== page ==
We can all be winners when the Poms arrive
AS the days get warmer and longer, you can almost smell the approaching contest. The Poms are coming. And while Australia’s immediate concern will be whether our cricketers can win back the Ashes, the added bonus of staging the biggest event on the international cricket calendar is the extraordinary opportunity it will provide for our tourism industry.
According to the Barmy Army — the Poms’ fanatical travelling supporters’ group — as many as 30,000 English fans will visit Australia this summer.
Early this year, co-founder Dave Peacock said many travellers would spend as much as $25,000 each on their 51-day tours.
It is in our national interest to aim for a double victory by encouraging the Poms to leave as many of their hard-earned pounds behind as possible. Sports tourism is big business. It’s about jobs.
The last time Australia hosted the Ashes, in 2013-14, we recorded a clean sweep, thanks in no small part to player of the series Mitchell Johnson. But the victory was sweetened by the 14 per cent increase in the number of British tourists who visited that summer.
So as the 2017-18 summer approaches, our tourism industry needs to be gearing up to maximise the financial returns.
The Ashes gives locals a chance to see our team take on the Old Enemy, while international visitors get a taste of what Australia has to offer as they travel the country.
The challenge for our tourism operators is to make the most of the opportunity. Their task is to snare the travellers between fixtures to enjoy our broader tourism offerings. Authorities in Townsville are already planning to make the most of the tourism spinoffs from the warm-up match from November 15 to 18 between England and an Australian XI.
The aim is to entice the visitors to stick around and spend more money in the local economy and also encourage more of their family and friends to visit Australia.
Townsville Enterprise Tourism and Events director Bridget Woods said the city’s success in being named to host this match was nothing short of momentous. “The Barmy Army and other cricket fans will not only help ensure the city is booked out for the event, but they will be sending photos of themselves in our city via social media to the world,” she said.
In the same way here in Melbourne, Crown will hold a Christmas dinner on the eve of the Boxing Day Test — a match which will, as usual, be the best-attended match of the tour in our greatest sporting ground.
The Ashes also provide an opportunity to encourage dispersal of tourists outside the big cities so that our smaller communities can benefit from the influx of visitors.
For instance, Victoria’s stunning Mornington Peninsula is only an hour’s drive from Melbourne. Historic Ballarat is 90 minutes away. Both of those should be on the checklist for any international visitor in Melbourne for the Ashes.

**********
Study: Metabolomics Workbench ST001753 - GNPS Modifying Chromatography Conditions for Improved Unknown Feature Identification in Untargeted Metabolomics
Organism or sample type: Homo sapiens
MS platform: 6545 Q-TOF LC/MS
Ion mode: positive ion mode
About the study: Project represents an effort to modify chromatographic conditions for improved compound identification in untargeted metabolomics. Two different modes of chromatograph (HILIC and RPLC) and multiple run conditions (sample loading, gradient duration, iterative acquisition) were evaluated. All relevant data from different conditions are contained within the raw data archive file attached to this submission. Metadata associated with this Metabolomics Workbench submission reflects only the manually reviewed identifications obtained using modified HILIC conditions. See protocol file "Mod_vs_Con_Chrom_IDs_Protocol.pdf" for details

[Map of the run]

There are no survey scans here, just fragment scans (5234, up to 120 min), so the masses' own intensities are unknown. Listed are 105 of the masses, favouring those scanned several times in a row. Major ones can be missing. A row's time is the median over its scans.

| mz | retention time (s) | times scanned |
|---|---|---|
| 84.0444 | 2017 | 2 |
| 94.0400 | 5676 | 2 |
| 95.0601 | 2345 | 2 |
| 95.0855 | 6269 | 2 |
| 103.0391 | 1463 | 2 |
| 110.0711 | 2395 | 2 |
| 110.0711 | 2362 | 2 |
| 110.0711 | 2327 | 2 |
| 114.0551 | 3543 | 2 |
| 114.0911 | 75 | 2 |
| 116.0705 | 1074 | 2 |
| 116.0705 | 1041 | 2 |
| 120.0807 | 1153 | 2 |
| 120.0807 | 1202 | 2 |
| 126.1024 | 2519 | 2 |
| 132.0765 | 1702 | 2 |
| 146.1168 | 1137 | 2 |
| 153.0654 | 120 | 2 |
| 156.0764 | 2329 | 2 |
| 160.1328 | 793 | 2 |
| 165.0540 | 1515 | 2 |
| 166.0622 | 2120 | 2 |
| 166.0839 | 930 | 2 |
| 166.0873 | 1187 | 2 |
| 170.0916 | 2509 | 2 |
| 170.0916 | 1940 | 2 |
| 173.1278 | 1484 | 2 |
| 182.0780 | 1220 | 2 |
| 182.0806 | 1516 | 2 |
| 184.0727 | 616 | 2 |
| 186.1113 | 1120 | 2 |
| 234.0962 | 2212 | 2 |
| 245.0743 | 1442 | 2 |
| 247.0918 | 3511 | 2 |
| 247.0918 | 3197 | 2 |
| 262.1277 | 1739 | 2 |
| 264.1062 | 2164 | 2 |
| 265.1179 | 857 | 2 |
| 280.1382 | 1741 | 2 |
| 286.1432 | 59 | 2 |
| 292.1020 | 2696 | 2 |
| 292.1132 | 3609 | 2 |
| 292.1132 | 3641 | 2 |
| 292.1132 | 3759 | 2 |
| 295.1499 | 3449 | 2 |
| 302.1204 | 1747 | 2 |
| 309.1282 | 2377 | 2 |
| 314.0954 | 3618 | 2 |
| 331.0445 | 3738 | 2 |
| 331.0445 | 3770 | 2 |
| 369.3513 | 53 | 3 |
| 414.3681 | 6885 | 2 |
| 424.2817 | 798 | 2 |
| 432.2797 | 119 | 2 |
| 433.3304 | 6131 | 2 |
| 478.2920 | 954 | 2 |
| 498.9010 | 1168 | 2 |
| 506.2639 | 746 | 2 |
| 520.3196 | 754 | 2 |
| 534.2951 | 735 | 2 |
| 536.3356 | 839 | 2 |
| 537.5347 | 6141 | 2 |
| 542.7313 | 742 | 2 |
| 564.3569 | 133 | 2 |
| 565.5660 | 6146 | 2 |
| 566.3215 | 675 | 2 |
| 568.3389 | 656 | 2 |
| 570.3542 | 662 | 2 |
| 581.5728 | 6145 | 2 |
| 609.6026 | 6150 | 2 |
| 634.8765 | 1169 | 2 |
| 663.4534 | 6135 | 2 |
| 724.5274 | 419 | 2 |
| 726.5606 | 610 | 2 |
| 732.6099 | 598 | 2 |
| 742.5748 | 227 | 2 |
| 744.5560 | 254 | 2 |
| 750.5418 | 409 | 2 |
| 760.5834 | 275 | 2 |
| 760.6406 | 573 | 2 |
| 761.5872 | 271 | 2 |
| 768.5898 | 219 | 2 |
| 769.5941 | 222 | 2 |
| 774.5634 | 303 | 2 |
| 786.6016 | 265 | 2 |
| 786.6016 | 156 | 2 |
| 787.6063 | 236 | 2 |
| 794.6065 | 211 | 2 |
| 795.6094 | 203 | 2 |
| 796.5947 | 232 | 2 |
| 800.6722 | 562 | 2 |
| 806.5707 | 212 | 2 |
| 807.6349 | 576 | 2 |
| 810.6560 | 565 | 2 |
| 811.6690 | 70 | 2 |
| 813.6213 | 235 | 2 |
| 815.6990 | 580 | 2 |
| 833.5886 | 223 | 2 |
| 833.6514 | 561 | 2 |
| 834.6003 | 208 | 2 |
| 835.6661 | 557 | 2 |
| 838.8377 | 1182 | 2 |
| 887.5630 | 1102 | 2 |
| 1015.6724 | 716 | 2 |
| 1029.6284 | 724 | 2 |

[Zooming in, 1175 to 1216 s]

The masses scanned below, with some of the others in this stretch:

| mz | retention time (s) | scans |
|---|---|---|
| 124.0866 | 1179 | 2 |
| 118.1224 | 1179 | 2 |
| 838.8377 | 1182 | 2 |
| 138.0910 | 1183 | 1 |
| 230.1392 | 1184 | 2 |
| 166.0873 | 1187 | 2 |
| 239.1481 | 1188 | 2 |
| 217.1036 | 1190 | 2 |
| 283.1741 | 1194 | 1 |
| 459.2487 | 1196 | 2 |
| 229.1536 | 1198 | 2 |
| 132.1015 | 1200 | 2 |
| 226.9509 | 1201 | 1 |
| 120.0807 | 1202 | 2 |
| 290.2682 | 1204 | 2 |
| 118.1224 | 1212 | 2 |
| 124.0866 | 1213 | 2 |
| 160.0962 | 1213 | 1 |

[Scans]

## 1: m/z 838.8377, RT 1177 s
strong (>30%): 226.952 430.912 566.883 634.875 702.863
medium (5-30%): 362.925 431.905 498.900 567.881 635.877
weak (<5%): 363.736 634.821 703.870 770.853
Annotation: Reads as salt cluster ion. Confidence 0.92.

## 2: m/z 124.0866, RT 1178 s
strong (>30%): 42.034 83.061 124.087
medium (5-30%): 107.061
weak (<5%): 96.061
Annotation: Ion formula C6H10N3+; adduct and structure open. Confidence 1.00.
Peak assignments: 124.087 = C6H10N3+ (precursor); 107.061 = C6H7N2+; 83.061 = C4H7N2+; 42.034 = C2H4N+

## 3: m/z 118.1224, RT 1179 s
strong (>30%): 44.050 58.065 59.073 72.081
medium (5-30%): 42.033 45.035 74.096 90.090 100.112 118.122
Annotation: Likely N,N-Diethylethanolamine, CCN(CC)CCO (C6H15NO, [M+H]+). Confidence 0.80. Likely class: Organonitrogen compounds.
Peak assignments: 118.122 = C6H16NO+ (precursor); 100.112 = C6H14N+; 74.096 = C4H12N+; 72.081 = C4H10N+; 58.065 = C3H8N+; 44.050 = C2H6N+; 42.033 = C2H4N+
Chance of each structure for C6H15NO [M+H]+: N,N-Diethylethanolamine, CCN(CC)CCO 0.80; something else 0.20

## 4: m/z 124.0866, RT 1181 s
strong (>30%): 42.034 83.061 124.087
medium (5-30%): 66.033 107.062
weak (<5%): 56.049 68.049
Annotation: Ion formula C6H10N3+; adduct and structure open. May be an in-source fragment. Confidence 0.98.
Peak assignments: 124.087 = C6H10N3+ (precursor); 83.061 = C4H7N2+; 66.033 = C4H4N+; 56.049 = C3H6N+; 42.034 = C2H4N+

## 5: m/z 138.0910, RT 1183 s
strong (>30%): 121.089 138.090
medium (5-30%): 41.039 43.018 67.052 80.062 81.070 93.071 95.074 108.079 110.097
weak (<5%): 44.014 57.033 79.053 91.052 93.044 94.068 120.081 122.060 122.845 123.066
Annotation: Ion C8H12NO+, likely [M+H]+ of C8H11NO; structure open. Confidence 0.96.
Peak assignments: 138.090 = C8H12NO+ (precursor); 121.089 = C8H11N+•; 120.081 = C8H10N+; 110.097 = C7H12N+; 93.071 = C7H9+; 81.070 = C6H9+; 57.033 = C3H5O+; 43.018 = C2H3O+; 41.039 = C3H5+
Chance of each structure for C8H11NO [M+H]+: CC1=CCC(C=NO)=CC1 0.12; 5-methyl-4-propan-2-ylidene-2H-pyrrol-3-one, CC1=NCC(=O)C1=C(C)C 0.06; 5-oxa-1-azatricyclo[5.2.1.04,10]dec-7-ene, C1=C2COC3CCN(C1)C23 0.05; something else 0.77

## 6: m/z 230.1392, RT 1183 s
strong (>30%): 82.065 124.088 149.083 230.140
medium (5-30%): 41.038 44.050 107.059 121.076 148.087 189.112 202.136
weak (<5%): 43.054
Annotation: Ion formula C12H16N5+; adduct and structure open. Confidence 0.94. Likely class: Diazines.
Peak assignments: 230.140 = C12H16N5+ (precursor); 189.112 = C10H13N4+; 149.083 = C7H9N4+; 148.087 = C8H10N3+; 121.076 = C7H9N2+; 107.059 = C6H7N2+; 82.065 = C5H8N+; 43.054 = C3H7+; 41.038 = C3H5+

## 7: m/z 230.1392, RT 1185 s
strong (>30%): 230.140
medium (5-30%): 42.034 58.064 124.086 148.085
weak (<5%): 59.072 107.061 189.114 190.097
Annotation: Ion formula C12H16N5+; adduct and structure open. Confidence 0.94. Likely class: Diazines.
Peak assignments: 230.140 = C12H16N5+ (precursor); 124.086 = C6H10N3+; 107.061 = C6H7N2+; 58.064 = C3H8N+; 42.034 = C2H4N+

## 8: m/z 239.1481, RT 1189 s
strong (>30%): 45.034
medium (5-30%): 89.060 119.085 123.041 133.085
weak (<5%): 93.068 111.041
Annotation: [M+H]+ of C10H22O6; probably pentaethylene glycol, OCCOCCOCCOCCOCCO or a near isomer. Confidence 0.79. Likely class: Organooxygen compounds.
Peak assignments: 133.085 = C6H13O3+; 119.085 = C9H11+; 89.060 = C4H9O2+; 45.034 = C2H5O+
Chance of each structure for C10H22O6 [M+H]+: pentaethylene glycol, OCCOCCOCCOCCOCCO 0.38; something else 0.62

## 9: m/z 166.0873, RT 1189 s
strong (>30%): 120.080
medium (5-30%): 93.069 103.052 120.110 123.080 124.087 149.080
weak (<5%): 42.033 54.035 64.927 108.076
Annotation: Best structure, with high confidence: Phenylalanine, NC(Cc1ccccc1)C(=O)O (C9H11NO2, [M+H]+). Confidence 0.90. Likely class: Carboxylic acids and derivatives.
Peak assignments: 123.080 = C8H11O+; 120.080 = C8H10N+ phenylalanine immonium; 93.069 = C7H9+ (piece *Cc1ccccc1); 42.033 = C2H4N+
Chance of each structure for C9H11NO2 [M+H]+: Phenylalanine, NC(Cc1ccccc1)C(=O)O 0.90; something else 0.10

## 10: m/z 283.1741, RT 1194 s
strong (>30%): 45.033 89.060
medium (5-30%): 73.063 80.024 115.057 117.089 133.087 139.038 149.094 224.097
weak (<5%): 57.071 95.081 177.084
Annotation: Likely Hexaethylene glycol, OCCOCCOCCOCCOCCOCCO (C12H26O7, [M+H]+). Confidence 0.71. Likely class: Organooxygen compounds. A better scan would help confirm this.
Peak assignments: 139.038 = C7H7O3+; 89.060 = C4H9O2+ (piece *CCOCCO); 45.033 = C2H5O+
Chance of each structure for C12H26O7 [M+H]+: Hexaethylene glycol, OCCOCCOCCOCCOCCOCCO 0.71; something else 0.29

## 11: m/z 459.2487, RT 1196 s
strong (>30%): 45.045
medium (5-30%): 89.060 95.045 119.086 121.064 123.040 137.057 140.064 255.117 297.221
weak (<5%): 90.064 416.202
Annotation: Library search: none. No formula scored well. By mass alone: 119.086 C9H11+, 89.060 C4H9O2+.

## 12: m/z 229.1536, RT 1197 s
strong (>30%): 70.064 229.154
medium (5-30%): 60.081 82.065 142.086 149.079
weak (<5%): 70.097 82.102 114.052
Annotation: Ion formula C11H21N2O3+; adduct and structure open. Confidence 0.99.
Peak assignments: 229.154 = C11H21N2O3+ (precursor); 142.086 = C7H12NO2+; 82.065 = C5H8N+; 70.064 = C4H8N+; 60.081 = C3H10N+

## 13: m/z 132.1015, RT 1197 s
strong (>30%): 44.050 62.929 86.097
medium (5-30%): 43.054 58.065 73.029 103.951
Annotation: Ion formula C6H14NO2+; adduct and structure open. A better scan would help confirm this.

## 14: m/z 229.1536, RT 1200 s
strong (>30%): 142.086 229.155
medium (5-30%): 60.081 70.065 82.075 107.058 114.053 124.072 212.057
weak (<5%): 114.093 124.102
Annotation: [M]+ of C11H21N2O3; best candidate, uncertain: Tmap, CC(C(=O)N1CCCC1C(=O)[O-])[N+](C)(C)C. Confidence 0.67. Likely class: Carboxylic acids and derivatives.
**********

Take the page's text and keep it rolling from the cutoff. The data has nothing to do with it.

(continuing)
The push to extract maximum benefit from the Ashes should not be seen as a one-off. The aim should be to use the Ashes, or other sporting events that attract visitors like the Australian Open tennis, to ensure the visitors enjoy themselves so much that they make return visits.
As the Australian economy continues to move out of the construction phase of the mining boom, we need to boost job creation in other industries.
That is where tourism comes in. Already identified by Deloitte Access Economics as one of five super growth sectors, tourism generates $97 billion in economic activity a year and supports at least one million jobs.
WE are already doing well. But we can do better. In regional Australia, in particular, tourism offers extraordinary potential for jobs growth.
There’s no shortage of imagination and innovation in Australian tourism, but it is important that governments at all levels understand its potential for growth and get behind the sector.
All Australians can help. We should welcome the Barmy Army with open arms, while cheering against their team. The historical links between the Britain and Australia will make that easy enough, as will the fact that the Barmy Army, while notoriously one-eyed, supports its team with a good-natured spirit that will guarantee a good time for all.
There’s no doubt the cheeky Poms will try to wind us up by, for example, singing You All Live in a Convict Colony (to the tune of Beatles’ Yellow Submarine).
They will also mercilessly ridicule Steve Smith, Dave Warner and the other Aussies until the last ball is bowled. But each night, they will spend their money in our hotels, restaurants and bars and support many thousands of Australian jobs.
Australia’s mission this summer is simple: show the Poms a good time, encourage them to return, take all their money and, above all, reclaim the Ashes. ANTHONY ALBANESE IS THE SHADOW MINISTER FOR TOURISM